KARACHI: Instead of the current Supreme Court, the Pakistan People’s Party (PPP) has undertaken work to begin planning for the creation of supreme courts in all the provinces of the country, and under this proposal, every province’s supreme court would act as the supreme and final appellant court.
On the other side, under the agreed formulae of the Charter of Democracy (CoD), a federal constitutional court will be established in which all provinces will enjoy equal representation.
According to the 21-point document prepared by the PPP’s manifesto committee, the appointment of judges would take place as per the guidelines laid out in the CoD by the PPP and PML-N.
Under the recommendations of the manifesto committee, slots for the judges of the supreme judiciary would not be allowed to remain vacant. According to the 21st point of the document, it will be necessary to complete all phases of the appointment of a new judge to the apex court before the retirement of the every judge. Similarly, new judges will immediately occupy the chairs vacated by retiring judges.
In the three-page document prepared under the title of ‘Restructuring of the judicial model’, it was further said just like the Civil Service of Pakistan, a new model called the Judicial Service of Pakistan would be created. Inclusion in the Judicial Service would be based on merit vis-à-vis examinations and interviews. After being groomed within the judicial academy, candidates with law degrees would be eligible for basic-level judicial appointments.
According to the sixth point of the document, 13 types of courts would be established at the primary level including labour courts, family courts, human rights courts, banking courts, courts dealing with rent affairs, drug courts, consumer protection courts, anti-corruption courts, criminal courts, civil courts, reconciliation courts and anti-terrorism courts.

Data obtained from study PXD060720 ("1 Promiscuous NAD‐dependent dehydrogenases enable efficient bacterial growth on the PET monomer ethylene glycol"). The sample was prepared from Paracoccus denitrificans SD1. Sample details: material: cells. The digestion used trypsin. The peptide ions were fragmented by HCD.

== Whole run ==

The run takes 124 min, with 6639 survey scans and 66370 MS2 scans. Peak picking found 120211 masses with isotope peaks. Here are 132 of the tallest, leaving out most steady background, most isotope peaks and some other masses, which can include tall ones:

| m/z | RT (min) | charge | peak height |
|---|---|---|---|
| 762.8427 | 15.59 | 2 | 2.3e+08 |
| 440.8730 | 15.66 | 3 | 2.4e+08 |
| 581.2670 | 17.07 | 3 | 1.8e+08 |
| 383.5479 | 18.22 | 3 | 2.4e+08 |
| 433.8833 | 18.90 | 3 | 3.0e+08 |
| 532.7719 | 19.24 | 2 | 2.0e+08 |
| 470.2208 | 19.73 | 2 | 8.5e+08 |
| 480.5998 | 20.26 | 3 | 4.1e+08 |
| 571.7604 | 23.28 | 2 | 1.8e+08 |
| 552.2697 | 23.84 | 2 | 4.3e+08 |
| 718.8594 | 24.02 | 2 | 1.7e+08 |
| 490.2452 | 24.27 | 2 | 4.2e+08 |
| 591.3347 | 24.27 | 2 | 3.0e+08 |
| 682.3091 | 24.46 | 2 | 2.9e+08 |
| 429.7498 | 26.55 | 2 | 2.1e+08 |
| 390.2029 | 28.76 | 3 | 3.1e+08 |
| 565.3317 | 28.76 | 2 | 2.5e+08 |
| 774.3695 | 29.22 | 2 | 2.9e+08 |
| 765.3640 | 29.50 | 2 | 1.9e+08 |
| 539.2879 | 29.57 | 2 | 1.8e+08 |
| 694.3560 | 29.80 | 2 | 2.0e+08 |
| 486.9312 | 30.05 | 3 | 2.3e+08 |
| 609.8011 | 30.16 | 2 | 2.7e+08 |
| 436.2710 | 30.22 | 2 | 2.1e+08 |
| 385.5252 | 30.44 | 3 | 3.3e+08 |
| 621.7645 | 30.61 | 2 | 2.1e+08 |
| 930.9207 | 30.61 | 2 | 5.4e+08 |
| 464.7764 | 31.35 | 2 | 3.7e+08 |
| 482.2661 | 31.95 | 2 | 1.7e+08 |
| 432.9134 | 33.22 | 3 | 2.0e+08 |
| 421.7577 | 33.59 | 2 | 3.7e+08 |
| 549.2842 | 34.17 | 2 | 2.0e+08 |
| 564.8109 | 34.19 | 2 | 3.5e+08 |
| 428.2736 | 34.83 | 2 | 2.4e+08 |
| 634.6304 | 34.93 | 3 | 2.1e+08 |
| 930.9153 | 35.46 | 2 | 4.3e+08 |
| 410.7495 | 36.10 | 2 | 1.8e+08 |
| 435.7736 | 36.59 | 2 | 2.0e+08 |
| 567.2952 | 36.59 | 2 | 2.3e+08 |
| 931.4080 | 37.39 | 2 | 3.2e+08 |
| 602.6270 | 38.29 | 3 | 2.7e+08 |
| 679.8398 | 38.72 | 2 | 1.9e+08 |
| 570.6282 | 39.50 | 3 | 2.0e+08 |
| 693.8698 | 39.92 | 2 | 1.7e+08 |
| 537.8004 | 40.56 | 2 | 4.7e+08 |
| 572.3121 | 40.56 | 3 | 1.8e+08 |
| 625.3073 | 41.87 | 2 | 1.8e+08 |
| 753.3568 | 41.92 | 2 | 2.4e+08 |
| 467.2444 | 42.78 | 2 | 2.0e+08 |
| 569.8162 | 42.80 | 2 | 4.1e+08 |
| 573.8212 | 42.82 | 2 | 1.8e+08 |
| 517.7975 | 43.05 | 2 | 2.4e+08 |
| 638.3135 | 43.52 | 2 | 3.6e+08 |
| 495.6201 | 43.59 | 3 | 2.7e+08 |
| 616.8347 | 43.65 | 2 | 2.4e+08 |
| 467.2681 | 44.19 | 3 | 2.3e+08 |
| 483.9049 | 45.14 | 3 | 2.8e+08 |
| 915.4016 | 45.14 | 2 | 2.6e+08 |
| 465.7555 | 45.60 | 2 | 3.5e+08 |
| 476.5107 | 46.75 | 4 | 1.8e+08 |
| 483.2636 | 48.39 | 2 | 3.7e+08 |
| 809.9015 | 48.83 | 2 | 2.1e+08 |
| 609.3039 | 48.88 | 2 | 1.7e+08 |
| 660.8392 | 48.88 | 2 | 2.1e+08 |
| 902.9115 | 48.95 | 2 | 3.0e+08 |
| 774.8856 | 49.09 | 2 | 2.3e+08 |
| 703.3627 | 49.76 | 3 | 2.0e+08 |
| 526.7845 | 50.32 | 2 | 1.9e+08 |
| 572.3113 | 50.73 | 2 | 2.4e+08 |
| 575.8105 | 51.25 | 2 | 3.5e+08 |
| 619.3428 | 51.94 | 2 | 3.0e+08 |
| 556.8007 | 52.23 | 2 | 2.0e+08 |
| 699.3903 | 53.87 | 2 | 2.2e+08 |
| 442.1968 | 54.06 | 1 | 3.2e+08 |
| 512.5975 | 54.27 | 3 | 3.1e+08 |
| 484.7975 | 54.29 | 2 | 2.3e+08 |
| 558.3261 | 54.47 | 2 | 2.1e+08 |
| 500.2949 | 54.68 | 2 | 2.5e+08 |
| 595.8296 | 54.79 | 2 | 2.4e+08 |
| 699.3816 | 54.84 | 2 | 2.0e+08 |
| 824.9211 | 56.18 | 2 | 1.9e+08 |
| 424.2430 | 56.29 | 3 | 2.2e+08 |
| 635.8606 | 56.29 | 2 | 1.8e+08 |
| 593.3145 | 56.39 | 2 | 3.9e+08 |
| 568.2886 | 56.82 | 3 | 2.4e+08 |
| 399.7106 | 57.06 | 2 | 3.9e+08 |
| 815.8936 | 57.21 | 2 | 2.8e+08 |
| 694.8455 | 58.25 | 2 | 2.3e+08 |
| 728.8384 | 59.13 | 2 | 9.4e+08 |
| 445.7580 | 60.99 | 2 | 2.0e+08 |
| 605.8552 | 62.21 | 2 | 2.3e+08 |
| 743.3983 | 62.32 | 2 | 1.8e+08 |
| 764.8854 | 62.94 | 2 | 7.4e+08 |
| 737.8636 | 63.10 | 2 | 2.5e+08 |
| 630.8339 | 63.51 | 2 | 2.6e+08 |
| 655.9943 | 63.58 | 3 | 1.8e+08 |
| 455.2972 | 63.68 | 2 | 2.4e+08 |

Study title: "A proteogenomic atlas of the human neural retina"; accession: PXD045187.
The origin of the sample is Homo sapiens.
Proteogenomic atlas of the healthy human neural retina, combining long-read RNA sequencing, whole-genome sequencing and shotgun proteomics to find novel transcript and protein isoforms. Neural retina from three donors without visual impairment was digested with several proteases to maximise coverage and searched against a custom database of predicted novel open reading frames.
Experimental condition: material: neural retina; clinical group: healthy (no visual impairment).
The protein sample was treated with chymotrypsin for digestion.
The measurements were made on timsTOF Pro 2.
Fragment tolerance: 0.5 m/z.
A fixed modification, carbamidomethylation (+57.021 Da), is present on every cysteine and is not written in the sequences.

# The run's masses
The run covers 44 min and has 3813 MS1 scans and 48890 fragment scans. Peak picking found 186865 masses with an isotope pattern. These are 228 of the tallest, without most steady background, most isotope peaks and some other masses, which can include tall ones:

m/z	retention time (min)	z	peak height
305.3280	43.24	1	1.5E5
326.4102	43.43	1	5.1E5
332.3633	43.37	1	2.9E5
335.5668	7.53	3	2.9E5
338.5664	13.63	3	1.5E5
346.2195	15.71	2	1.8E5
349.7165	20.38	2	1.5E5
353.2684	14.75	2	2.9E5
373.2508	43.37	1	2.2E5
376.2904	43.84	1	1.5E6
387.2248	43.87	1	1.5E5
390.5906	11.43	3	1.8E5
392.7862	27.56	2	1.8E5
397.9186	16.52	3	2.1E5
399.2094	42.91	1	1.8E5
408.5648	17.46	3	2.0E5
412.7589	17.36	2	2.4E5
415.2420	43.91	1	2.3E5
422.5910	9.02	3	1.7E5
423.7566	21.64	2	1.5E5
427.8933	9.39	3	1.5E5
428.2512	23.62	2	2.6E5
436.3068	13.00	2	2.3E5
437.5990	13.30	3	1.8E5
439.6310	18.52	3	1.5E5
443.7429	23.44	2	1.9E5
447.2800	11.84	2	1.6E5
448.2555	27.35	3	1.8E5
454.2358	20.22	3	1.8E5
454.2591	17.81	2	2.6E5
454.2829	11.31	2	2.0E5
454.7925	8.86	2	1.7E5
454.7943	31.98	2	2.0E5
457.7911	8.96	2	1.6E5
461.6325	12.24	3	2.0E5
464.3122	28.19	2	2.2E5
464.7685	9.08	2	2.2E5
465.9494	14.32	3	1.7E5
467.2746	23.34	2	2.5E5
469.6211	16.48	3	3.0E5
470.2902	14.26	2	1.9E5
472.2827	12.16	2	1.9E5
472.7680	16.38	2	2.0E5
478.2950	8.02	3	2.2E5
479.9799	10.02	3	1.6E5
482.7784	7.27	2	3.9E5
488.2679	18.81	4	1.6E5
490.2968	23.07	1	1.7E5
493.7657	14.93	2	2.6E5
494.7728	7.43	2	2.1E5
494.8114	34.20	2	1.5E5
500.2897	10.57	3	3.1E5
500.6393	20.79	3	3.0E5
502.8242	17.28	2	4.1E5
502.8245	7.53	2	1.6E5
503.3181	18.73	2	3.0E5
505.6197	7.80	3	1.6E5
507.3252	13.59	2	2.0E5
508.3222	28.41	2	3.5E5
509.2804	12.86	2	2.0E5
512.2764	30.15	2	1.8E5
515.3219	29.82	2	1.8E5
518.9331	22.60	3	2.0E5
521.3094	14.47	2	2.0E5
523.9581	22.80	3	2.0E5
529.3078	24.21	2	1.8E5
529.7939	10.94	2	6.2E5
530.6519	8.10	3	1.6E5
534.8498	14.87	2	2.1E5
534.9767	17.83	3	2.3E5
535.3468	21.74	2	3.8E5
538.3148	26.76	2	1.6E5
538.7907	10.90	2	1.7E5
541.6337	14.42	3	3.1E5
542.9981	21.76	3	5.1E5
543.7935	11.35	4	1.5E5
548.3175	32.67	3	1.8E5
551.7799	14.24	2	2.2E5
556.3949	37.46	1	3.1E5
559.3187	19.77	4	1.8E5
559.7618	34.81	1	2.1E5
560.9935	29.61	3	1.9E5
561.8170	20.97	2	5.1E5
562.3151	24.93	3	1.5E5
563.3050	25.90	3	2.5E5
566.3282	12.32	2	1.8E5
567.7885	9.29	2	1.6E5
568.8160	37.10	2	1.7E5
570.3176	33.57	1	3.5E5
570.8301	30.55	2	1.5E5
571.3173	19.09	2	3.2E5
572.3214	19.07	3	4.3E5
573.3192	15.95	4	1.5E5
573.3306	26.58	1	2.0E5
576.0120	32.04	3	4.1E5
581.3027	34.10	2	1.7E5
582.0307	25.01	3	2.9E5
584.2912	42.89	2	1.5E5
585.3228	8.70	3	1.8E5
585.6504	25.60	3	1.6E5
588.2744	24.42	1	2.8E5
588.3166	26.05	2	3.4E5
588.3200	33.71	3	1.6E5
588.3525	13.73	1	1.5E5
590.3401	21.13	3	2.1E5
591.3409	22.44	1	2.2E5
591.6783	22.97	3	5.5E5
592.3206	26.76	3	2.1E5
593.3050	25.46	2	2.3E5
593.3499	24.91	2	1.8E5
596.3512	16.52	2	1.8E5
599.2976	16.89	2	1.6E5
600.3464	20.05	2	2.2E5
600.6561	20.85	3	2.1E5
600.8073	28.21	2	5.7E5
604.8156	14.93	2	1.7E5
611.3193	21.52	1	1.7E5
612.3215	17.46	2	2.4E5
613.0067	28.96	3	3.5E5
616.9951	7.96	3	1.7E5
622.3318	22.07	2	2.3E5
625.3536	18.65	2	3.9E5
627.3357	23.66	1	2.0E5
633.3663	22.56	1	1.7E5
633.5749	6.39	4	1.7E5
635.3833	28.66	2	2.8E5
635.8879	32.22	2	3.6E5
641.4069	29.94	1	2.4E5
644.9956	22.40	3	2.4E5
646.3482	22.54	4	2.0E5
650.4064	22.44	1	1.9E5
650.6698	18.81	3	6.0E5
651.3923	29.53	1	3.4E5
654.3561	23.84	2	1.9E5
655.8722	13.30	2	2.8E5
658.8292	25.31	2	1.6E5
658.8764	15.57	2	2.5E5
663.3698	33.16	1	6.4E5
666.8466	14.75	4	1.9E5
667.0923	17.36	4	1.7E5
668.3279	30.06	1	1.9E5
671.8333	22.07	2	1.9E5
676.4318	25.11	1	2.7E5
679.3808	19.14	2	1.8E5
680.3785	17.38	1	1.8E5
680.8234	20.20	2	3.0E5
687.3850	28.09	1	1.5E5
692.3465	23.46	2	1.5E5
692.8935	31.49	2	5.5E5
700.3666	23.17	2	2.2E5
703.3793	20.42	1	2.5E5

In the third point of the document, noted lawyers would be directly appointed as judges at the High Court level, as per the guidelines of the CoD.
The document’s fourth point explained that the retirement ages of judges of high courts would be brought on par with the retirement ages of Supreme Court judges — in other words the retirement age for judges at both levels would be 67.
The fifth point stipulated is that after retirement, the judges who were still receiving pensions and benefits would not be tasked with any other government responsibilities. Furthermore, the document would not play the role of a letterbox; rather, it would arrange a plan and proposal to decide which cases should be brought before the court.
The 12th point of the document pertained to the appointment of the prosecutor general.
Moreover, an inquiry branch would be set up with an inquiry officer, and at the time of this officer’s appointment it would have to be ensured that the candidate had a graduate law degree.
The 14th point of the document emphasised the need for forensic investigations, under which it would be mandatory for a forensic laboratory to be set up in every district.
The need for lie-detection machines was also stressed upon, as was the need for laws to protect case witnesses.